**Suffix Array : **A suffix array is a sorted array of all suffixes of a given string.

Let the given string be “banana”.

0 banana 5 a 1 anana Sort the Suffixes 3 ana 2 nana ----------------> 1 anana 3 ana alphabetically 0 banana 4 na 4 na 5 a 2 nana

The suffix array for “banana” :

suffix[] = {5, 3, 1, 0, 4, 2}

We have discussed Suffix Array and it O(nLogn) construction .

Once Suffix array is built, we can use it to efficiently search a pattern in a text. For example, we can use Binary Search to find a pattern (Complete code for the same is discussed here)

LCP Array

The Binary Search based solution discussed here takes O(m*Logn) time where m is length of the pattern to be searched and n is length of the text. With the help of LCP array, we can search a pattern in O(m + Log n) time. For example, if our task is to search “ana” in “banana”, m = 3, n = 5.

LCP Array is an array of size n (like Suffix Array). A value lcp[i] indicates length of the longest common prefix of the suffixes inexed by suffix[i] and suffix[i+1]. suffix[n-1] is not defined as there is no suffix after it.

txt[0..n-1] = “banana”

suffix[] = {5, 3, 1, 0, 4, 2|

lcp[] = {1, 3, 0, 0, 2, 0}

Suffixes represented by suffix array in order are:

{“a”, “ana”, “anana”, “banana”, “na”, “nana”}

lcp[0] = Longest Common Prefix of “a” and “ana” = 1

lcp[1] = Longest Common Prefix of “ana” and “anana” = 3

lcp[2] = Longest Common Prefix of “anana” and “banana” = 0

lcp[3] = Longest Common Prefix of “banana” and “na” = 0

lcp[4] = Longest Common Prefix of “na” and “nana” = 2

lcp[5] = Longest Common Prefix of “nana” and None = 0

How to construct LCP array?

LCP array construction is done two ways:

1) Compute the LCP array as a byproduct to the suffix array (Manber & Myers Algorithm)

2) Use an already constructed suffix array in order to compute the LCP values. (Kasai Algorithm).

There exist algorithms that can construct Suffix Array in O(n) time and therefore we can always construct LCP array in O(n) time. But in the below implementation, a O(n Log n) algorithm is discussed.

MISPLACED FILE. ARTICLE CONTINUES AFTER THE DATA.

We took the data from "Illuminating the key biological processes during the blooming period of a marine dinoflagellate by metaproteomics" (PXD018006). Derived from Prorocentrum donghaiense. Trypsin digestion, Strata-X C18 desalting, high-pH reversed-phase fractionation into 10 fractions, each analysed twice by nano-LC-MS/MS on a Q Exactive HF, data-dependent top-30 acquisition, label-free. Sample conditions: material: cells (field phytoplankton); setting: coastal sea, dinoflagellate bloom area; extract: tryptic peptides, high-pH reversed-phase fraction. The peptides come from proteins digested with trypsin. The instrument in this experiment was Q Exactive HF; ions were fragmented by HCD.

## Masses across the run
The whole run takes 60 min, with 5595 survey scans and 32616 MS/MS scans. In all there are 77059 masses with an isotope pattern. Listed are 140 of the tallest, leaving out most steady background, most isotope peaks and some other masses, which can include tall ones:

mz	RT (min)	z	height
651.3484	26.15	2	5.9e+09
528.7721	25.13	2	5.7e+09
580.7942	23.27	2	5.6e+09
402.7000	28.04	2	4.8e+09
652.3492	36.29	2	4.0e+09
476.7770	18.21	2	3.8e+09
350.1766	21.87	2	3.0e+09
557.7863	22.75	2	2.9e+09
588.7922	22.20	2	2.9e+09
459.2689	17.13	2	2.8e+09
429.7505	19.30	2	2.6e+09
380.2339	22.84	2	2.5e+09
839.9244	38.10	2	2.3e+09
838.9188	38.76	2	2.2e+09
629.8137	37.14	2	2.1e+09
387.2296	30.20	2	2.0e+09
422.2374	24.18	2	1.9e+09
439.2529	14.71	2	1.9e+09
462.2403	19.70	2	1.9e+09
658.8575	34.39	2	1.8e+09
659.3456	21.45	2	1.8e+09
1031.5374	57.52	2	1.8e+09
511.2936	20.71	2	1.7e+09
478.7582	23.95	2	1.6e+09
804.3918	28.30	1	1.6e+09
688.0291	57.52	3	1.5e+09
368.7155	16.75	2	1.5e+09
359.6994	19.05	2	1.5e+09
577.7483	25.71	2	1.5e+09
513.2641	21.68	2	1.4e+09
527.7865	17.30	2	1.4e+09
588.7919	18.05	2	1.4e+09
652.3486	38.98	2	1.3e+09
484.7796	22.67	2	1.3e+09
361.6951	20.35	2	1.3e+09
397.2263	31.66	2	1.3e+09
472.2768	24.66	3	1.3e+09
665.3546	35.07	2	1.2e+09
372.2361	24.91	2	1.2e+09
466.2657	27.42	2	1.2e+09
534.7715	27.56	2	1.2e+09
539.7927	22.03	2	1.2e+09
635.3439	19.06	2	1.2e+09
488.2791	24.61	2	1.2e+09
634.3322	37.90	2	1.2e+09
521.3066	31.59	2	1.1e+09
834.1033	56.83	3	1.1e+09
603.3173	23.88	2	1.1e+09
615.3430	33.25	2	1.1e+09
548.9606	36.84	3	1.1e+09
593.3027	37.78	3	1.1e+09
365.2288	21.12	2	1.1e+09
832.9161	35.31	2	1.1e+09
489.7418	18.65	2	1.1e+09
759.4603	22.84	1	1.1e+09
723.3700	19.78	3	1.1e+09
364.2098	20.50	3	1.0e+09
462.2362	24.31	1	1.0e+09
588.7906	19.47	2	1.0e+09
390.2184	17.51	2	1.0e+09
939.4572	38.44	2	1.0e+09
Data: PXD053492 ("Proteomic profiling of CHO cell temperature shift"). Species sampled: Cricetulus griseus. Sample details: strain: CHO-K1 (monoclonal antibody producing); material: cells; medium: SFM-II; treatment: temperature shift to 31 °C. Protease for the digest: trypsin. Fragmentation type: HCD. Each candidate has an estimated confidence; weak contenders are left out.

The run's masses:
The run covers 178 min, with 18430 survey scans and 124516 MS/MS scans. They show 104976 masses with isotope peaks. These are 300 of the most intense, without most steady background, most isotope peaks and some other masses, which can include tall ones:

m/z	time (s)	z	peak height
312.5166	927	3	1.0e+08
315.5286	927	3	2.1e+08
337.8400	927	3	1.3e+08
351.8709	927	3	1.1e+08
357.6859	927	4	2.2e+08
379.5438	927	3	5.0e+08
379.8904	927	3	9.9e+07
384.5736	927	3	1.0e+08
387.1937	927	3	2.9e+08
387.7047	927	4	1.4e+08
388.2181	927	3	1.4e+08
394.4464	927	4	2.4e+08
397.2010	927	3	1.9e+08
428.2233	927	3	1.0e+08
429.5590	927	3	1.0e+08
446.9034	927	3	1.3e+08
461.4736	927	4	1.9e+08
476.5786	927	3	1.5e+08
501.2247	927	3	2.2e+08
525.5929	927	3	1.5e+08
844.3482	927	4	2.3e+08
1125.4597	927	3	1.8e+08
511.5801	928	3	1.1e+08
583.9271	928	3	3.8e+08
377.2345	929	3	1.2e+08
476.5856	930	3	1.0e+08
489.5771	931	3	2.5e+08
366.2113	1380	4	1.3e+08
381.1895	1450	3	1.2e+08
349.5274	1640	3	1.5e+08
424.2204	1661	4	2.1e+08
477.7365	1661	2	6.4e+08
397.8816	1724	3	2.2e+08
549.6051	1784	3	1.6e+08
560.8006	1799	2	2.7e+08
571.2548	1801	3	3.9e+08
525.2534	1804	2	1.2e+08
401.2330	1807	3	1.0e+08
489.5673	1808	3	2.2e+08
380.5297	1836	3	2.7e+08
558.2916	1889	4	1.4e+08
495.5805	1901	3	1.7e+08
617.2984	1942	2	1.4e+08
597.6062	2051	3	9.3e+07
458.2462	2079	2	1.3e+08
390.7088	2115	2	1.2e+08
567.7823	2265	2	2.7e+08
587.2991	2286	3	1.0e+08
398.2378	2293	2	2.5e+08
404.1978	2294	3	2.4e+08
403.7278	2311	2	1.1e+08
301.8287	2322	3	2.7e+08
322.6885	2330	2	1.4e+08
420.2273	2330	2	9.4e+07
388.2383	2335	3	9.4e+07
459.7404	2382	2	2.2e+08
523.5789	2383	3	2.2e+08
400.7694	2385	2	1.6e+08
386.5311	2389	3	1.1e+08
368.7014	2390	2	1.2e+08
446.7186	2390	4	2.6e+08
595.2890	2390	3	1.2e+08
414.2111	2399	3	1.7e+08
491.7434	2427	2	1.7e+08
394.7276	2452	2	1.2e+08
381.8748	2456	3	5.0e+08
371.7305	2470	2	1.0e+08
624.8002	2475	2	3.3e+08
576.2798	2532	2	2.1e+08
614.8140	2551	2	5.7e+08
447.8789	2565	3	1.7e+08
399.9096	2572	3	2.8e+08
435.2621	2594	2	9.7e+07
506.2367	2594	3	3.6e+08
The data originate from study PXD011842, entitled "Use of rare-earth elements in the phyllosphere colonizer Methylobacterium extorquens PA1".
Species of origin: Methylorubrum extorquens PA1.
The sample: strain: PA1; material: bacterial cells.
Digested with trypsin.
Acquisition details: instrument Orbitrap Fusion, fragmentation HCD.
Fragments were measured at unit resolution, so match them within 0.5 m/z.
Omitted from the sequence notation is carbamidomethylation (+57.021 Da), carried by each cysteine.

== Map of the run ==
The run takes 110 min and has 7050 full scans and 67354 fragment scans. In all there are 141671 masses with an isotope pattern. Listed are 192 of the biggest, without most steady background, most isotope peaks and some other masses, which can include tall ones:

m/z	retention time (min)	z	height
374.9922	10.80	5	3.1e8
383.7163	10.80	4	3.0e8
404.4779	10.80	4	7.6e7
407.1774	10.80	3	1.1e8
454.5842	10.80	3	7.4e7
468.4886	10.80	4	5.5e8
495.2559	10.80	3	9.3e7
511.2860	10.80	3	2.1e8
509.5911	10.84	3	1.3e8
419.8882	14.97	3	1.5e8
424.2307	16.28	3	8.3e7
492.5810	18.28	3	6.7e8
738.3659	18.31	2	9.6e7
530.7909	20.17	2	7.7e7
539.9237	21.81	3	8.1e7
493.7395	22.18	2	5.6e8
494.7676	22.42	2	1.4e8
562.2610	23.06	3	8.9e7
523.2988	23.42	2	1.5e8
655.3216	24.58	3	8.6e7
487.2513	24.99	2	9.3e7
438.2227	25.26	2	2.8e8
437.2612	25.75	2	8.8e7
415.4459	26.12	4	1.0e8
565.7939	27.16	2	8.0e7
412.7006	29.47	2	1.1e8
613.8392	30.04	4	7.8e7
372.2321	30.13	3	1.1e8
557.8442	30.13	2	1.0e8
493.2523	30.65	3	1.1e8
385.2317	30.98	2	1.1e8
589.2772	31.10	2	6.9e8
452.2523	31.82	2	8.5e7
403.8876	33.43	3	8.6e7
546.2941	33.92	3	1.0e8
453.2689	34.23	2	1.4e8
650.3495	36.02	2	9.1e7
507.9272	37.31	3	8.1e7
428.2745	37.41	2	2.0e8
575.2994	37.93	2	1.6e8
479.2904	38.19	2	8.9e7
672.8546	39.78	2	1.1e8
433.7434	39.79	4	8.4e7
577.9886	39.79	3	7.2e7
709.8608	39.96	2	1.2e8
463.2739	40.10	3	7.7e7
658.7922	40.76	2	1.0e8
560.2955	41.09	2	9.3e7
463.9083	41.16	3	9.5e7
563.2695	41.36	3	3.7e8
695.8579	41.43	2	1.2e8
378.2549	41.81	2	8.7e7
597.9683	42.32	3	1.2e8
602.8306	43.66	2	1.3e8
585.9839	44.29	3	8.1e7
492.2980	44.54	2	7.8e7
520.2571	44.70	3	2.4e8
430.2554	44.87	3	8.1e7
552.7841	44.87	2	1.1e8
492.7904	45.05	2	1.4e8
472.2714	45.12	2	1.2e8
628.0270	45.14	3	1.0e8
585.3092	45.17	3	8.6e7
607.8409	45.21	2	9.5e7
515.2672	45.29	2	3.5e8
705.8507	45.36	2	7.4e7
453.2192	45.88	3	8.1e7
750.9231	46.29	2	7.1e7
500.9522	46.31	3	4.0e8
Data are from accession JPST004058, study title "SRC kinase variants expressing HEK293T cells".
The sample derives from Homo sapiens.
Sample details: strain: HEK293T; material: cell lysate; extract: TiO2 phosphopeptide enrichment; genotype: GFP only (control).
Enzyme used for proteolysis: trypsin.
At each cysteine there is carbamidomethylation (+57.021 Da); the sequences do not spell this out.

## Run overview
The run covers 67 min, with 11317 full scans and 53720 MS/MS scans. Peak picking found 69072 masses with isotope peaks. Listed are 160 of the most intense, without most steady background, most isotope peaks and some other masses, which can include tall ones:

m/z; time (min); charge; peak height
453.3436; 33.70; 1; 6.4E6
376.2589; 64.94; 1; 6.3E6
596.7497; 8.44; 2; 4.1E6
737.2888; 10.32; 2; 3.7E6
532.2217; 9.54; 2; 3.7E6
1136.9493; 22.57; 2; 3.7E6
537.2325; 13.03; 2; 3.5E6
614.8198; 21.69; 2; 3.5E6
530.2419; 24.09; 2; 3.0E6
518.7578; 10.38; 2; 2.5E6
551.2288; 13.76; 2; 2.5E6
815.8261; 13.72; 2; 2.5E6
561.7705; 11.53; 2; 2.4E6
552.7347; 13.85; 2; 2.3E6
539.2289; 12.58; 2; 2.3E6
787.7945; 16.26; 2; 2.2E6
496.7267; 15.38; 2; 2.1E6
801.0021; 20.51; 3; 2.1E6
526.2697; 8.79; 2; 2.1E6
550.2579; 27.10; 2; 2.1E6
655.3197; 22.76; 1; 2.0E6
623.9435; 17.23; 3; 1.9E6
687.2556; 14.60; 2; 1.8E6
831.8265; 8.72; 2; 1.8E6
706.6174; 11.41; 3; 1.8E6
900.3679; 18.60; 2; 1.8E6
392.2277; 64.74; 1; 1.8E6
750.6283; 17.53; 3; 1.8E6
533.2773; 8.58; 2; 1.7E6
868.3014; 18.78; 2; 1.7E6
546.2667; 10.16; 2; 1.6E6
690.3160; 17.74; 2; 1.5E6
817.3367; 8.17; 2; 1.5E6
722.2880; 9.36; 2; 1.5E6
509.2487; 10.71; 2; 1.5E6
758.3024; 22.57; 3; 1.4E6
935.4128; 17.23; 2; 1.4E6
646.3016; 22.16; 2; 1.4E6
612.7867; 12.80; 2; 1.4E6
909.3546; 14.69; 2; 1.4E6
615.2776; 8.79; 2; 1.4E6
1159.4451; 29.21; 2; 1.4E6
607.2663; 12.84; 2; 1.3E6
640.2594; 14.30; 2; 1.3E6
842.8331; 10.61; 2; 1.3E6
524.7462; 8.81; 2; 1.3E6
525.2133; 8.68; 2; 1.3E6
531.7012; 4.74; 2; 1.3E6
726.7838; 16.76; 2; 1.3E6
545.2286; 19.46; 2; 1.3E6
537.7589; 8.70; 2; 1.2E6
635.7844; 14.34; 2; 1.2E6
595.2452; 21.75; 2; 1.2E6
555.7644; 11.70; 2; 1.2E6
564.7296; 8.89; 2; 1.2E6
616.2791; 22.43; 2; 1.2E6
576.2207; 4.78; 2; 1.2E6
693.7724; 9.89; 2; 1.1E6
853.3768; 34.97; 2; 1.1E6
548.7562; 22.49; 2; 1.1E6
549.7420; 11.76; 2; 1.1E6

kasai’s Algorithm

In this article kasai’s Algorithm is discussed. The algorithm constructs LCP array from suffix array and input text in O(n) time. The idea is based on below fact:

Let lcp of suffix beginning at txt[i[ be k. If k is greater than 0, then lcp for suffix beginning at txt[i+1] will be at-least k-1. The reason is, relative order of characters remain same. If we delete the first character from both suffixes, we know that at least k characters will match. For example for substring “ana”, lcp is 3, so for string “na” lcp will be at-least 2. Refer this for proof.

Below is C++ implementation of Kasai’s algorithm.

Output:

Suffix Array : 5 3 1 0 4 2 LCP Array : 1 3 0 0 2 0

**Illustration:**

txt[] = "banana", suffix[] = {5, 3, 1, 0, 4, 2| Suffix array represents {"a", "ana", "anana", "banana", "na", "nana"} Inverse Suffix Array would be invSuff[] = {3, 2, 5, 1, 4, 0}

LCP values are evaluated in below order

We first compute LCP of first suffix in text which is “**banana**“. We need next suffx in suffix array to compute LCP (Remember lcp[i] is defined as Longest Common Prefix of suffix[i] and suffix[i+1]). **To find the next suffix in suffixArr[], we use SuffInv[]**. The next suffix is “na”. Since there is no common prefix between “banana” and “na”, the value of LCP for “banana” is 0 and it is at index 3 in suffix array, so we fill **lcp[3]** as 0.

Next we compute LCP of second suffix which “**anana**“. Next suffix of “anana” in suffix array is “banana”. Since there is no common prefix, the value of LCP for “anana” is 0 and it is at index 2 in suffix array, so we fill** lcp[2]** as 0.

Next we compute LCP of third suffix which “**nana**“. Since there is no next suffix, the value of LCP for “nana” is not defined. We fill **lcp[5]** as 0.

Next suffix in text is “ana”. Next suffix of “**ana**” in suffix array is “anana”. Since there is a common prefix of length 3, the value of LCP for “ana” is 3. We fill **lcp[1]** as 3.

Now we lcp for next suffix in text which is “**na**“. This is where Kasai’s algorithm uses the trick that LCP value must be at least 2 because previous LCP value was 3. Since there is no character after “na”, final value of LCP is 2. We fill **lcp[4]** as 2.

Next suffix in text is “**a**“. LCP value must be at least 1 because previous value was 2. Since there is no character after “a”, final value of LCP is 1. We fill **lcp[0]** as 1.

We will soon be discussing implementation of search with the help of LCP array and how LCP array helps in reducing time complexity to O(m + Log n).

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